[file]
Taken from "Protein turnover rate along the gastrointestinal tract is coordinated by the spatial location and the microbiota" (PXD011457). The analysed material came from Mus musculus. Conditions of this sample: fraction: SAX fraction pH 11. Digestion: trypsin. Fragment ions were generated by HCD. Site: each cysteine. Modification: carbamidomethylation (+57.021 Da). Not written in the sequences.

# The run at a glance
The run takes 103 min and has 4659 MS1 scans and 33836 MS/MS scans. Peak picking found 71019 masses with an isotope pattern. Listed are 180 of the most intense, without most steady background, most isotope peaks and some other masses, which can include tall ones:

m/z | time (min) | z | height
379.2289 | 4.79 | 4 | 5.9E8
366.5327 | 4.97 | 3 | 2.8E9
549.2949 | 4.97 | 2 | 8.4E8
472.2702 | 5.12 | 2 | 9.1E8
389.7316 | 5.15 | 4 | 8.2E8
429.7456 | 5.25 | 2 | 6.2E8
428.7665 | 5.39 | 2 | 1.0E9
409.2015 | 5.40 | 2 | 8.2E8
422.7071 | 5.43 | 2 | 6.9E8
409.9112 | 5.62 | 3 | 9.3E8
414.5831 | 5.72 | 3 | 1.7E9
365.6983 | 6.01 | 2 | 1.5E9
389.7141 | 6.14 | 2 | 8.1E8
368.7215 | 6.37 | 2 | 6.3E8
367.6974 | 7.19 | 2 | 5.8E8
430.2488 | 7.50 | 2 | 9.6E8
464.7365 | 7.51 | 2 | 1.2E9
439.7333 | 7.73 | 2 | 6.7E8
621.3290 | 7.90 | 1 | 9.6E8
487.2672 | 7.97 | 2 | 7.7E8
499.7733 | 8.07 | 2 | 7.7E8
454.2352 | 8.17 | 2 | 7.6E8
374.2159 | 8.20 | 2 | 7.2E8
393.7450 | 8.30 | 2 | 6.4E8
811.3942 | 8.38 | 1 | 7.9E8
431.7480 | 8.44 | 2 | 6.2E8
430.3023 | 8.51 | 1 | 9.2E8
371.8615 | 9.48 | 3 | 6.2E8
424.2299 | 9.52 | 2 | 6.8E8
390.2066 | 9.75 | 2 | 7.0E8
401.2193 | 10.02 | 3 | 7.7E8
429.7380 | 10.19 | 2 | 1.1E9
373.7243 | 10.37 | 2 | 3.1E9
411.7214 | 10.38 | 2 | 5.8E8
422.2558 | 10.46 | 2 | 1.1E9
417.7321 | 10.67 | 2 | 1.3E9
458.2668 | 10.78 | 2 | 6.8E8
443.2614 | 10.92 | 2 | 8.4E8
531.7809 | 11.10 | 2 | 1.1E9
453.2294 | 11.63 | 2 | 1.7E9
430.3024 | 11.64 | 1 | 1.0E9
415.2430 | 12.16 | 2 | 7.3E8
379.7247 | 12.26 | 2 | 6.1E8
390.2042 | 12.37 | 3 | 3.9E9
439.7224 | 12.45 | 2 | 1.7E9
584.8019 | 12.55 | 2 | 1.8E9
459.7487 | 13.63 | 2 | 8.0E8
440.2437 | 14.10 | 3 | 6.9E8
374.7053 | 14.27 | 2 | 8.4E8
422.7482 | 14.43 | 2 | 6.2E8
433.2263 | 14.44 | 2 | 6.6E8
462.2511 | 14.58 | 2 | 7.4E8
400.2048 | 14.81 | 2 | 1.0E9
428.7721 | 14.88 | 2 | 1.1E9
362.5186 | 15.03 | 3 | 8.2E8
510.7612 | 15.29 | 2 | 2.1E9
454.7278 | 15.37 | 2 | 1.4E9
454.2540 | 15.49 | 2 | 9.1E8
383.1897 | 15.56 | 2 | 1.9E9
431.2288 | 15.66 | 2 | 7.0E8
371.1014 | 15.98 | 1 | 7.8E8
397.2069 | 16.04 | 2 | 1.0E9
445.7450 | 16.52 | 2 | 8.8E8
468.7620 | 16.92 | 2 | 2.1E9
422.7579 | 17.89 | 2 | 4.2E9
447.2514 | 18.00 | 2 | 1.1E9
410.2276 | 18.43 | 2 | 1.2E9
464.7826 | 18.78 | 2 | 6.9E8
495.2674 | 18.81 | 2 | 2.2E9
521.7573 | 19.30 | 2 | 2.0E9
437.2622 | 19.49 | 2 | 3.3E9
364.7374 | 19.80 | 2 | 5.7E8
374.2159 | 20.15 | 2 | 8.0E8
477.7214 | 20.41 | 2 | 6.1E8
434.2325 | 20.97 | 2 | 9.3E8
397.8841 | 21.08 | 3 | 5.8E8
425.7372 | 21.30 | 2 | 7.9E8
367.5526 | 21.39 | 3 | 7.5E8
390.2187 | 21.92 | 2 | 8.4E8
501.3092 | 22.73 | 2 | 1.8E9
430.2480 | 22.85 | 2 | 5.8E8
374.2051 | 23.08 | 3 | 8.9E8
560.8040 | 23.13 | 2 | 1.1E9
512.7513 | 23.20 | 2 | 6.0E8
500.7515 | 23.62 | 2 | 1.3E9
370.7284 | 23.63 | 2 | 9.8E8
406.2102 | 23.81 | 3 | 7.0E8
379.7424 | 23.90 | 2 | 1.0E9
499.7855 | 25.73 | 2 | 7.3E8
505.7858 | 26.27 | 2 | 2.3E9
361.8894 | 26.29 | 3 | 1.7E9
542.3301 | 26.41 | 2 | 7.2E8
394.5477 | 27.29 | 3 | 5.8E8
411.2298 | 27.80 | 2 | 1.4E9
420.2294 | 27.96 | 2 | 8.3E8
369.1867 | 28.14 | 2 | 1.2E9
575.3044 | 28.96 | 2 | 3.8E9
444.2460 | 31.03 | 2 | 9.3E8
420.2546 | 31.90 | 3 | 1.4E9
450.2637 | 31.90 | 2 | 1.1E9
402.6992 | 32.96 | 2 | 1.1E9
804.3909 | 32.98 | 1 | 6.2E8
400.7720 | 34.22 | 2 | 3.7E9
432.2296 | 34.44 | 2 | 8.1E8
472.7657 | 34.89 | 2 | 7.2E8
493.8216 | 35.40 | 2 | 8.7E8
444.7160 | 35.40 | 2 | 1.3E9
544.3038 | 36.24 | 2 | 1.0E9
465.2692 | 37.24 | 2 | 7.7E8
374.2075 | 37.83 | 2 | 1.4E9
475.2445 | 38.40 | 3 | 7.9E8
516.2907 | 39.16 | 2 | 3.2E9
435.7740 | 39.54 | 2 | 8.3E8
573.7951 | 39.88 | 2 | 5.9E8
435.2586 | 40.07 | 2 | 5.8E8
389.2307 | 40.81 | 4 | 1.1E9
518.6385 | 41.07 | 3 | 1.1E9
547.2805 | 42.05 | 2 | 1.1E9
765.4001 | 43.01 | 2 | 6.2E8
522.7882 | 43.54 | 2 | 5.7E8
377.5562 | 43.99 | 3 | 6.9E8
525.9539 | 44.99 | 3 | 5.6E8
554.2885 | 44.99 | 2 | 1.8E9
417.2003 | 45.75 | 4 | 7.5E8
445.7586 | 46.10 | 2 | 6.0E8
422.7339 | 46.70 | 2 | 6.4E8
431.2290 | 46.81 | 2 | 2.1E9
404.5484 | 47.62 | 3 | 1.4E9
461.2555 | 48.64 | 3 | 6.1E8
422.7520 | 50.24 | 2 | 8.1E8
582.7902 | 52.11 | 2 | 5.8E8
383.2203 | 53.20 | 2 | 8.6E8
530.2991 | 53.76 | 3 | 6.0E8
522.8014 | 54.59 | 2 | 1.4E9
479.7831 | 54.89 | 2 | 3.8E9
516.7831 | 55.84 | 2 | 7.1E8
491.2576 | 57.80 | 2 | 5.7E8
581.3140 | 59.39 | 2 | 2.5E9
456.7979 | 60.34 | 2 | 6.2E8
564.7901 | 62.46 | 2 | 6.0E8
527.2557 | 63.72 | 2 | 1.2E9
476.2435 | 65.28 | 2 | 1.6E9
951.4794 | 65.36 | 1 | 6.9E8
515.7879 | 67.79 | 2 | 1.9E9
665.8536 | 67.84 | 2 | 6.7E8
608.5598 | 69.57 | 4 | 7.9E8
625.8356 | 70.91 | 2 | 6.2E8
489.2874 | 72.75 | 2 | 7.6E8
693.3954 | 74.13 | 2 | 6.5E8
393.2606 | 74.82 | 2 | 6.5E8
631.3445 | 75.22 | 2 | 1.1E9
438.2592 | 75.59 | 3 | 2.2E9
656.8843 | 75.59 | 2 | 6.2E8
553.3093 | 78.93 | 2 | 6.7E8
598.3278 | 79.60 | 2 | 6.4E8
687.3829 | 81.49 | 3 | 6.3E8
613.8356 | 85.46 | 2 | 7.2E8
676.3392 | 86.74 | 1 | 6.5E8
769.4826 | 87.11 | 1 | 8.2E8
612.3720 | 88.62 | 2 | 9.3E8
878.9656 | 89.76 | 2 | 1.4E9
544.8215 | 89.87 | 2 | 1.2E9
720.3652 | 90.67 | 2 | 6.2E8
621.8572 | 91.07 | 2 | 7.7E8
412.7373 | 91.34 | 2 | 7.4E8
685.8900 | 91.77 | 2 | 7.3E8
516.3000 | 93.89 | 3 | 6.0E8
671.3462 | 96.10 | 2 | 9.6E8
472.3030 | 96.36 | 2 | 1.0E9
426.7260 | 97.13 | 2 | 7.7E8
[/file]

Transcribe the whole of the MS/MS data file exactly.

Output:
Taken from "Protein turnover rate along the gastrointestinal tract is coordinated by the spatial location and the microbiota" (PXD011457). The analysed material came from Mus musculus. Conditions of this sample: fraction: SAX fraction pH 11. Digestion: trypsin. Fragment ions were generated by HCD. Site: each cysteine. Modification: carbamidomethylation (+57.021 Da). Not written in the sequences.

# The run at a glance
The run takes 103 min and has 4659 MS1 scans and 33836 MS/MS scans. Peak picking found 71019 masses with an isotope pattern. Listed are 180 of the most intense, without most steady background, most isotope peaks and some other masses, which can include tall ones:

m/z | time (min) | z | height
379.2289 | 4.79 | 4 | 5.9E8
366.5327 | 4.97 | 3 | 2.8E9
549.2949 | 4.97 | 2 | 8.4E8
472.2702 | 5.12 | 2 | 9.1E8
389.7316 | 5.15 | 4 | 8.2E8
429.7456 | 5.25 | 2 | 6.2E8
428.7665 | 5.39 | 2 | 1.0E9
409.2015 | 5.40 | 2 | 8.2E8
422.7071 | 5.43 | 2 | 6.9E8
409.9112 | 5.62 | 3 | 9.3E8
414.5831 | 5.72 | 3 | 1.7E9
365.6983 | 6.01 | 2 | 1.5E9
389.7141 | 6.14 | 2 | 8.1E8
368.7215 | 6.37 | 2 | 6.3E8
367.6974 | 7.19 | 2 | 5.8E8
430.2488 | 7.50 | 2 | 9.6E8
464.7365 | 7.51 | 2 | 1.2E9
439.7333 | 7.73 | 2 | 6.7E8
621.3290 | 7.90 | 1 | 9.6E8
487.2672 | 7.97 | 2 | 7.7E8
499.7733 | 8.07 | 2 | 7.7E8
454.2352 | 8.17 | 2 | 7.6E8
374.2159 | 8.20 | 2 | 7.2E8
393.7450 | 8.30 | 2 | 6.4E8
811.3942 | 8.38 | 1 | 7.9E8
431.7480 | 8.44 | 2 | 6.2E8
430.3023 | 8.51 | 1 | 9.2E8
371.8615 | 9.48 | 3 | 6.2E8
424.2299 | 9.52 | 2 | 6.8E8
390.2066 | 9.75 | 2 | 7.0E8
401.2193 | 10.02 | 3 | 7.7E8
429.7380 | 10.19 | 2 | 1.1E9
373.7243 | 10.37 | 2 | 3.1E9
411.7214 | 10.38 | 2 | 5.8E8
422.2558 | 10.46 | 2 | 1.1E9
417.7321 | 10.67 | 2 | 1.3E9
458.2668 | 10.78 | 2 | 6.8E8
443.2614 | 10.92 | 2 | 8.4E8
531.7809 | 11.10 | 2 | 1.1E9
453.2294 | 11.63 | 2 | 1.7E9
430.3024 | 11.64 | 1 | 1.0E9
415.2430 | 12.16 | 2 | 7.3E8
379.7247 | 12.26 | 2 | 6.1E8
390.2042 | 12.37 | 3 | 3.9E9
439.7224 | 12.45 | 2 | 1.7E9
584.8019 | 12.55 | 2 | 1.8E9
459.7487 | 13.63 | 2 | 8.0E8
440.2437 | 14.10 | 3 | 6.9E8
374.7053 | 14.27 | 2 | 8.4E8
422.7482 | 14.43 | 2 | 6.2E8
433.2263 | 14.44 | 2 | 6.6E8
462.2511 | 14.58 | 2 | 7.4E8
400.2048 | 14.81 | 2 | 1.0E9
428.7721 | 14.88 | 2 | 1.1E9
362.5186 | 15.03 | 3 | 8.2E8
510.7612 | 15.29 | 2 | 2.1E9
454.7278 | 15.37 | 2 | 1.4E9
454.2540 | 15.49 | 2 | 9.1E8
383.1897 | 15.56 | 2 | 1.9E9
431.2288 | 15.66 | 2 | 7.0E8
371.1014 | 15.98 | 1 | 7.8E8
397.2069 | 16.04 | 2 | 1.0E9
445.7450 | 16.52 | 2 | 8.8E8
468.7620 | 16.92 | 2 | 2.1E9
422.7579 | 17.89 | 2 | 4.2E9
447.2514 | 18.00 | 2 | 1.1E9
410.2276 | 18.43 | 2 | 1.2E9
464.7826 | 18.78 | 2 | 6.9E8
495.2674 | 18.81 | 2 | 2.2E9
521.7573 | 19.30 | 2 | 2.0E9
437.2622 | 19.49 | 2 | 3.3E9
364.7374 | 19.80 | 2 | 5.7E8
374.2159 | 20.15 | 2 | 8.0E8
477.7214 | 20.41 | 2 | 6.1E8
434.2325 | 20.97 | 2 | 9.3E8
397.8841 | 21.08 | 3 | 5.8E8
425.7372 | 21.30 | 2 | 7.9E8
367.5526 | 21.39 | 3 | 7.5E8
390.2187 | 21.92 | 2 | 8.4E8
501.3092 | 22.73 | 2 | 1.8E9
430.2480 | 22.85 | 2 | 5.8E8
374.2051 | 23.08 | 3 | 8.9E8
560.8040 | 23.13 | 2 | 1.1E9
512.7513 | 23.20 | 2 | 6.0E8
500.7515 | 23.62 | 2 | 1.3E9
370.7284 | 23.63 | 2 | 9.8E8
406.2102 | 23.81 | 3 | 7.0E8
379.7424 | 23.90 | 2 | 1.0E9
499.7855 | 25.73 | 2 | 7.3E8
505.7858 | 26.27 | 2 | 2.3E9
361.8894 | 26.29 | 3 | 1.7E9
542.3301 | 26.41 | 2 | 7.2E8
394.5477 | 27.29 | 3 | 5.8E8
411.2298 | 27.80 | 2 | 1.4E9
420.2294 | 27.96 | 2 | 8.3E8
369.1867 | 28.14 | 2 | 1.2E9
575.3044 | 28.96 | 2 | 3.8E9
444.2460 | 31.03 | 2 | 9.3E8
420.2546 | 31.90 | 3 | 1.4E9
450.2637 | 31.90 | 2 | 1.1E9
402.6992 | 32.96 | 2 | 1.1E9
804.3909 | 32.98 | 1 | 6.2E8
400.7720 | 34.22 | 2 | 3.7E9
432.2296 | 34.44 | 2 | 8.1E8
472.7657 | 34.89 | 2 | 7.2E8
493.8216 | 35.40 | 2 | 8.7E8
444.7160 | 35.40 | 2 | 1.3E9
544.3038 | 36.24 | 2 | 1.0E9
465.2692 | 37.24 | 2 | 7.7E8
374.2075 | 37.83 | 2 | 1.4E9
475.2445 | 38.40 | 3 | 7.9E8
516.2907 | 39.16 | 2 | 3.2E9
435.7740 | 39.54 | 2 | 8.3E8
573.7951 | 39.88 | 2 | 5.9E8
435.2586 | 40.07 | 2 | 5.8E8
389.2307 | 40.81 | 4 | 1.1E9
518.6385 | 41.07 | 3 | 1.1E9
547.2805 | 42.05 | 2 | 1.1E9
765.4001 | 43.01 | 2 | 6.2E8
522.7882 | 43.54 | 2 | 5.7E8
377.5562 | 43.99 | 3 | 6.9E8
525.9539 | 44.99 | 3 | 5.6E8
554.2885 | 44.99 | 2 | 1.8E9
417.2003 | 45.75 | 4 | 7.5E8
445.7586 | 46.10 | 2 | 6.0E8
422.7339 | 46.70 | 2 | 6.4E8
431.2290 | 46.81 | 2 | 2.1E9
404.5484 | 47.62 | 3 | 1.4E9
461.2555 | 48.64 | 3 | 6.1E8
422.7520 | 50.24 | 2 | 8.1E8
582.7902 | 52.11 | 2 | 5.8E8
383.2203 | 53.20 | 2 | 8.6E8
530.2991 | 53.76 | 3 | 6.0E8
522.8014 | 54.59 | 2 | 1.4E9
479.7831 | 54.89 | 2 | 3.8E9
516.7831 | 55.84 | 2 | 7.1E8
491.2576 | 57.80 | 2 | 5.7E8
581.3140 | 59.39 | 2 | 2.5E9
456.7979 | 60.34 | 2 | 6.2E8
564.7901 | 62.46 | 2 | 6.0E8
527.2557 | 63.72 | 2 | 1.2E9
476.2435 | 65.28 | 2 | 1.6E9
951.4794 | 65.36 | 1 | 6.9E8
515.7879 | 67.79 | 2 | 1.9E9
665.8536 | 67.84 | 2 | 6.7E8
608.5598 | 69.57 | 4 | 7.9E8
625.8356 | 70.91 | 2 | 6.2E8
489.2874 | 72.75 | 2 | 7.6E8
693.3954 | 74.13 | 2 | 6.5E8
393.2606 | 74.82 | 2 | 6.5E8
631.3445 | 75.22 | 2 | 1.1E9
438.2592 | 75.59 | 3 | 2.2E9
656.8843 | 75.59 | 2 | 6.2E8
553.3093 | 78.93 | 2 | 6.7E8
598.3278 | 79.60 | 2 | 6.4E8
687.3829 | 81.49 | 3 | 6.3E8
613.8356 | 85.46 | 2 | 7.2E8
676.3392 | 86.74 | 1 | 6.5E8
769.4826 | 87.11 | 1 | 8.2E8
612.3720 | 88.62 | 2 | 9.3E8
878.9656 | 89.76 | 2 | 1.4E9
544.8215 | 89.87 | 2 | 1.2E9
720.3652 | 90.67 | 2 | 6.2E8
621.8572 | 91.07 | 2 | 7.7E8
412.7373 | 91.34 | 2 | 7.4E8
685.8900 | 91.77 | 2 | 7.3E8
516.3000 | 93.89 | 3 | 6.0E8
671.3462 | 96.10 | 2 | 9.6E8
472.3030 | 96.36 | 2 | 1.0E9
426.7260 | 97.13 | 2 | 7.7E8